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Shu Yoshida reflects on 25 years at PlayStation, and the difficulty of hardware transitions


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On the PS1's success, the move to PS2 and the shift in Sony's types of games:



And amidst that rabble of games there was a new adventure game from Fumito Ueda and Team Ico, which found itself suffering from technical difficulties on the original PlayStation. "I moved development from PS1 to PS2," Yoshida recalled of the project that would become Ico. "Sounds familiar, right?"


The transition from PlayStation 1 to PlayStation 2 was an eye-opening process for Sony. "We had no idea how the industry went about it," said Yoshida, whose teams were busy finishing up the original Ape Escape for PlayStation 1 before they were split up to work on smaller projects - one of them being Fantavision, a slim if enjoyable puzzle game that was one of the few first-party games to accompany the PS2's launch, a move that came in for some criticism at the time. ""It's not my fault!" joked Yoshida. "At least I had one game - it was all the other producers that didn't!"



By the time of the PlayStation 2's western release the line-up was bolstered, and throughout its lifespan Yoshida oversaw a shift in emphasis towards western games from US teams such as God of War and Naughty Dog's Jak & Daxter series. It was a fruitful time for PlayStation, though it all threatened to unravel with the arrival of the PlayStation 3, a machine that was notoriously difficult to create games for.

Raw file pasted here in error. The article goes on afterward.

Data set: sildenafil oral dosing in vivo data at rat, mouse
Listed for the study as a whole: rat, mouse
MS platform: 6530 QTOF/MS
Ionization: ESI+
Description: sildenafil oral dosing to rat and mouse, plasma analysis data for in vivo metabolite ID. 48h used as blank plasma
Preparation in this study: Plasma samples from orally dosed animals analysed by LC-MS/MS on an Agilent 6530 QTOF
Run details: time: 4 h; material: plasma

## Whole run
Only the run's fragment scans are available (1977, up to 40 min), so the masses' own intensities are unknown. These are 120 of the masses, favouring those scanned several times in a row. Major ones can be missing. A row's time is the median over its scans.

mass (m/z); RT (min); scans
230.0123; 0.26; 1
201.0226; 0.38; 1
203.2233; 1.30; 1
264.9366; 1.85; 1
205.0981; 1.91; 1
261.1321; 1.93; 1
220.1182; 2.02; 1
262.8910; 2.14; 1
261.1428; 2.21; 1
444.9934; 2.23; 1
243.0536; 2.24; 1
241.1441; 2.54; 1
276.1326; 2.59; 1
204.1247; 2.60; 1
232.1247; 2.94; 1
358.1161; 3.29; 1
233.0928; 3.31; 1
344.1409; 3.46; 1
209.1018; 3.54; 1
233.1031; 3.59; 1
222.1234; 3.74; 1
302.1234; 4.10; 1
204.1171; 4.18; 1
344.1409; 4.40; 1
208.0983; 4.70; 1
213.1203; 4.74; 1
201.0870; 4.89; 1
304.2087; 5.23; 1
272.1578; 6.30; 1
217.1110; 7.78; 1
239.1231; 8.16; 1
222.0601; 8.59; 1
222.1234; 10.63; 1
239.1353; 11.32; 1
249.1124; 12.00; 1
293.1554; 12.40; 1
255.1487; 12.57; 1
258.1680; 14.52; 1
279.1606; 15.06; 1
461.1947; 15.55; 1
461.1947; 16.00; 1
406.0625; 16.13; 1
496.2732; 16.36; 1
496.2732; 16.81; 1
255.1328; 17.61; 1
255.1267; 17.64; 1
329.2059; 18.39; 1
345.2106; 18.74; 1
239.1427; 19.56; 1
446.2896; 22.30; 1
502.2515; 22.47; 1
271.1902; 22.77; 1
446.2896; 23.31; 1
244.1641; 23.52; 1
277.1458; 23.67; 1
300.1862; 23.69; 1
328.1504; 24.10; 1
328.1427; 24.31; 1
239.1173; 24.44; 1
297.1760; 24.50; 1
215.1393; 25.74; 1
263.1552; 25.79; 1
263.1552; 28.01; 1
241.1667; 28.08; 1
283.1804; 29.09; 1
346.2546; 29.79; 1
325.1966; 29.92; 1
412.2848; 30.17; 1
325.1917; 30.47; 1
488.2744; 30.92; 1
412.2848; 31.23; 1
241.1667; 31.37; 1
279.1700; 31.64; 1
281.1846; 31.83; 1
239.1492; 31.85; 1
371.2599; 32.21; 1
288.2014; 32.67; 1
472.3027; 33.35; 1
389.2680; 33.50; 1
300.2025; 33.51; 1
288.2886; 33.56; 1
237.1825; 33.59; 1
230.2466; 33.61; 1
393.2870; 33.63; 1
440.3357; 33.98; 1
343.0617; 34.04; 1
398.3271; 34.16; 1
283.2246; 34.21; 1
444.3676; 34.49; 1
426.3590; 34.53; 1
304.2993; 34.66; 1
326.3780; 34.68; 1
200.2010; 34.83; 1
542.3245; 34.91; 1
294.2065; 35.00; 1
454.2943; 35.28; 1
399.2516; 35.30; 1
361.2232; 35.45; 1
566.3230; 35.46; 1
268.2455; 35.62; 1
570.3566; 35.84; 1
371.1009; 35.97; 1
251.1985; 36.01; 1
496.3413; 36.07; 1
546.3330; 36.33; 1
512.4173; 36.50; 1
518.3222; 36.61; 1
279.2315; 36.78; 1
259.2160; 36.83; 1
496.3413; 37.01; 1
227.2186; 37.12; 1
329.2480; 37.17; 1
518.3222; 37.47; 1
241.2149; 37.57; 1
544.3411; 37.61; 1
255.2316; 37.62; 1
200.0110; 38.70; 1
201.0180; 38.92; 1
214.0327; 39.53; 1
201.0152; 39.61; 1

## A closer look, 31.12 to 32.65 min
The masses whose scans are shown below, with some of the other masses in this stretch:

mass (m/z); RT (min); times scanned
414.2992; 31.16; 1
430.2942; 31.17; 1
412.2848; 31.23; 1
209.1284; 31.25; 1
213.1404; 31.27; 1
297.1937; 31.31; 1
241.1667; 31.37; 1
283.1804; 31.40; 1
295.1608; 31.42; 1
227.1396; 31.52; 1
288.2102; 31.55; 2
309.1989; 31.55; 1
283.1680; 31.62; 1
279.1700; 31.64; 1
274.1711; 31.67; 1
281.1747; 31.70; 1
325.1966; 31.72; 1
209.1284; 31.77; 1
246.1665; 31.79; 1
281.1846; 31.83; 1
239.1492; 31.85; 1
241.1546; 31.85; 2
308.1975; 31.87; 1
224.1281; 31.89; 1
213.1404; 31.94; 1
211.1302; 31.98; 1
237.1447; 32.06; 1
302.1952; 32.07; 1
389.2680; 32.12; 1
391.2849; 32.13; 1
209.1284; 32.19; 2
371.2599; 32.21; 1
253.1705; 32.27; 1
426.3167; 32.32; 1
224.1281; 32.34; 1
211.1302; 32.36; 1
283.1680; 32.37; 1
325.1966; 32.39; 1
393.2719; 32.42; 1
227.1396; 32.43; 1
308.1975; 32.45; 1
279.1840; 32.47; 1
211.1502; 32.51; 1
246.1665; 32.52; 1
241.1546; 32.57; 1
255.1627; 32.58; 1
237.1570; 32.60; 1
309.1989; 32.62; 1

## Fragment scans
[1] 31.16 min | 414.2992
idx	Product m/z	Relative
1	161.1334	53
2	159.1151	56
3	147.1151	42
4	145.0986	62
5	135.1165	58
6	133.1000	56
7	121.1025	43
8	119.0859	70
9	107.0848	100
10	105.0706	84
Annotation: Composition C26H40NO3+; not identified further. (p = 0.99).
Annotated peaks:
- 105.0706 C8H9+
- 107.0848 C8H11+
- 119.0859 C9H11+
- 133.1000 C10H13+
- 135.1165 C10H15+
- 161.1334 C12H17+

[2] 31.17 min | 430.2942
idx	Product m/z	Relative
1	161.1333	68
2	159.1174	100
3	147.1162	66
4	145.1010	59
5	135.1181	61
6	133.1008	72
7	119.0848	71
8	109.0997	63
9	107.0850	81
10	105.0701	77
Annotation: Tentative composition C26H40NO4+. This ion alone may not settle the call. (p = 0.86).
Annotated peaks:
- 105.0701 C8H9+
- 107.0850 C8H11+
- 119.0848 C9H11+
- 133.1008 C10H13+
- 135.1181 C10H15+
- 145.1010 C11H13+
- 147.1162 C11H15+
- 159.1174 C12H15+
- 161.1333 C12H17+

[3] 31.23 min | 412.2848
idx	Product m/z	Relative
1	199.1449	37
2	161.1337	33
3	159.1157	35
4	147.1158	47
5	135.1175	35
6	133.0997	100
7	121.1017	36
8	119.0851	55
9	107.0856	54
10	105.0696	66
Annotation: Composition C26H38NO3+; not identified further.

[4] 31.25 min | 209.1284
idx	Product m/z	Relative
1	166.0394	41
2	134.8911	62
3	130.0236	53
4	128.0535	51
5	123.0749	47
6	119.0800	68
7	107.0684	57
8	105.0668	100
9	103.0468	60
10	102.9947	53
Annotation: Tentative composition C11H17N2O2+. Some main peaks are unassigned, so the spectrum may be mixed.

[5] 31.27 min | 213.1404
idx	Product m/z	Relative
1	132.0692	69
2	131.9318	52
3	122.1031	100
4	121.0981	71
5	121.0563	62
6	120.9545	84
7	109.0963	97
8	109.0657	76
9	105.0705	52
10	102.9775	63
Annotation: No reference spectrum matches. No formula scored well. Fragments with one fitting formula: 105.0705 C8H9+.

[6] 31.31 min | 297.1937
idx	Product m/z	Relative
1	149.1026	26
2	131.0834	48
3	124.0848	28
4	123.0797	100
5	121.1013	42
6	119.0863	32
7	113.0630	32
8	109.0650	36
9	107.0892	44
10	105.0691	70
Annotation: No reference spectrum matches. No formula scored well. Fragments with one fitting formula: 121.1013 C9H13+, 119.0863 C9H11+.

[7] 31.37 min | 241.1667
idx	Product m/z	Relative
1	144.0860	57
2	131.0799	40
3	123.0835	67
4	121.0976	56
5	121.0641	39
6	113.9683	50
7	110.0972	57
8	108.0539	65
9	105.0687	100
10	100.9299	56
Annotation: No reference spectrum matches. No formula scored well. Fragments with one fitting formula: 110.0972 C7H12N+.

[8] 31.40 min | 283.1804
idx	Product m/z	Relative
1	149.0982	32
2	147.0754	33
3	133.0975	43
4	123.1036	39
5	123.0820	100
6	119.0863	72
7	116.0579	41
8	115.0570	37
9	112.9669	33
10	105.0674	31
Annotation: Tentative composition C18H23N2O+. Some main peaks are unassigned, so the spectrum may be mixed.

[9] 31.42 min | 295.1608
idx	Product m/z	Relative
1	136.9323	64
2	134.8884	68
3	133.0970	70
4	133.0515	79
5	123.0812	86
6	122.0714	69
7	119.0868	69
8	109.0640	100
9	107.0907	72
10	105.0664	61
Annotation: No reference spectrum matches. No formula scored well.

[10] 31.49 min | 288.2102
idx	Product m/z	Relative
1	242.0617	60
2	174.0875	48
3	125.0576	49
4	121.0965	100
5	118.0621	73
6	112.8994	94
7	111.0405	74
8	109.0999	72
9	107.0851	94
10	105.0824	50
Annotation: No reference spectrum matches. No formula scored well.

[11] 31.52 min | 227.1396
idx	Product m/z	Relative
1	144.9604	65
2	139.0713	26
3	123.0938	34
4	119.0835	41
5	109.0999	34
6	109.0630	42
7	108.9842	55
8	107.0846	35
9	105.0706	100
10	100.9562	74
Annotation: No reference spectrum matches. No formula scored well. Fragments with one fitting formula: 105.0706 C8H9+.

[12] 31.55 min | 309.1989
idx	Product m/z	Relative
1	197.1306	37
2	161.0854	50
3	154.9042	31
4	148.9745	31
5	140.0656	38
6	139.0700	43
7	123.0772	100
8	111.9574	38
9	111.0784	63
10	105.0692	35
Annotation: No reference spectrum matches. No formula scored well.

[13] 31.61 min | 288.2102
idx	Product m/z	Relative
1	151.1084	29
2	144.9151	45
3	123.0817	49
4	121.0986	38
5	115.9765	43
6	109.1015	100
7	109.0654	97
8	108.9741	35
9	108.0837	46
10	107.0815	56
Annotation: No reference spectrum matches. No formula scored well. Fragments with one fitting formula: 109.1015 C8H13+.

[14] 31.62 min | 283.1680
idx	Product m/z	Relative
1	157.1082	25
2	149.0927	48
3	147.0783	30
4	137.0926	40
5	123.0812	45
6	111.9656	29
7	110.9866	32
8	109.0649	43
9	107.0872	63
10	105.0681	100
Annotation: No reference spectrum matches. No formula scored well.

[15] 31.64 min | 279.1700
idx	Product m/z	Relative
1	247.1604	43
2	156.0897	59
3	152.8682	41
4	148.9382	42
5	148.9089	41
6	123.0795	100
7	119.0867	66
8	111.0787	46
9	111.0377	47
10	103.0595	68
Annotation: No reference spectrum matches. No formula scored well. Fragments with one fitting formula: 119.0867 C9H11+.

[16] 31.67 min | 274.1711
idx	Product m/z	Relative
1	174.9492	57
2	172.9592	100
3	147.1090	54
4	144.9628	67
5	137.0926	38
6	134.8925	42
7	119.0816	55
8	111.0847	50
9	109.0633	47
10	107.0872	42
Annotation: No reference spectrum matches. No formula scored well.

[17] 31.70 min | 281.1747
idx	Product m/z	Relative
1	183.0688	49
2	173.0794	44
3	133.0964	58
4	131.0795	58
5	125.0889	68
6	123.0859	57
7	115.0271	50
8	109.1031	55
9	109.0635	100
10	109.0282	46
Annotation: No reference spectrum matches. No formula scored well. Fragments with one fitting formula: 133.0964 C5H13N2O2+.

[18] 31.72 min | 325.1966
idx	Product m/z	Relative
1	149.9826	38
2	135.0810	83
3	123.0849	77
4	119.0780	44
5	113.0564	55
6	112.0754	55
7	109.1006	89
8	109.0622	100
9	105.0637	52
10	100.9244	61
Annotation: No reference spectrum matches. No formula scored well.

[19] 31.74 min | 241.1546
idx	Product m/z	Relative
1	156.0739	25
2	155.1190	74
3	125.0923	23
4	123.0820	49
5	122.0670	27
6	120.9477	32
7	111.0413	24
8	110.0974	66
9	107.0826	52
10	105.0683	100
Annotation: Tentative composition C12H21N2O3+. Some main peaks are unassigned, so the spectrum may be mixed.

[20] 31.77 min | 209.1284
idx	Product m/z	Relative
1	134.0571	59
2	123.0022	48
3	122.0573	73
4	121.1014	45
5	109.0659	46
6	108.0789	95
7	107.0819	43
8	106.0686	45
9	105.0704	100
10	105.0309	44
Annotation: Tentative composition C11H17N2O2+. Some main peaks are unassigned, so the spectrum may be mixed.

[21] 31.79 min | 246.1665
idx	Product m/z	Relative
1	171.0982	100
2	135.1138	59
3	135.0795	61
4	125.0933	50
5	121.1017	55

That small crisis led to the formation of a new team within Sony to help create a new team dubbed ICE - which stood for Initiative for a Common Engine - in order to help smooth development, and it led to a shift in philosophy at the company as Ken Kutaragi moved aside to make way for Kaz Hirai. "That was a huge cultural change," said Yoshida. "I met very big resistance when shifting people to this one common engine.


On the PS3's development troubles.



"Ken [Kutaragi] was such a brilliant engineer - the team that worked for Ken was so motivated, he was a great motivator. Maybe he was using video games as a stepping stone to realise his vision and dreams - he wanted to become the next Intel or something. He always approached developing game systems, up to PS3 - they work on a system just by themselves. And we weren't given access until it was done. He had trust with the developers - whatever he made, the top developers would be able to work on them and understand them. He didn't see the need to involve game developers in the design of the system - that's how the PS3 was made. And you know how successful it was."


The shift to Vita/PS4:



Yoshida headed back to Japan, helping the studios work more closely together as Mark Cerny worked on the PlayStation Vita and PlayStation 4 projects - and in the latter example, the shift towards working with developers and soothing development has helped make it a success, its sales ontrack to eclipse the PlayStation 3 this year.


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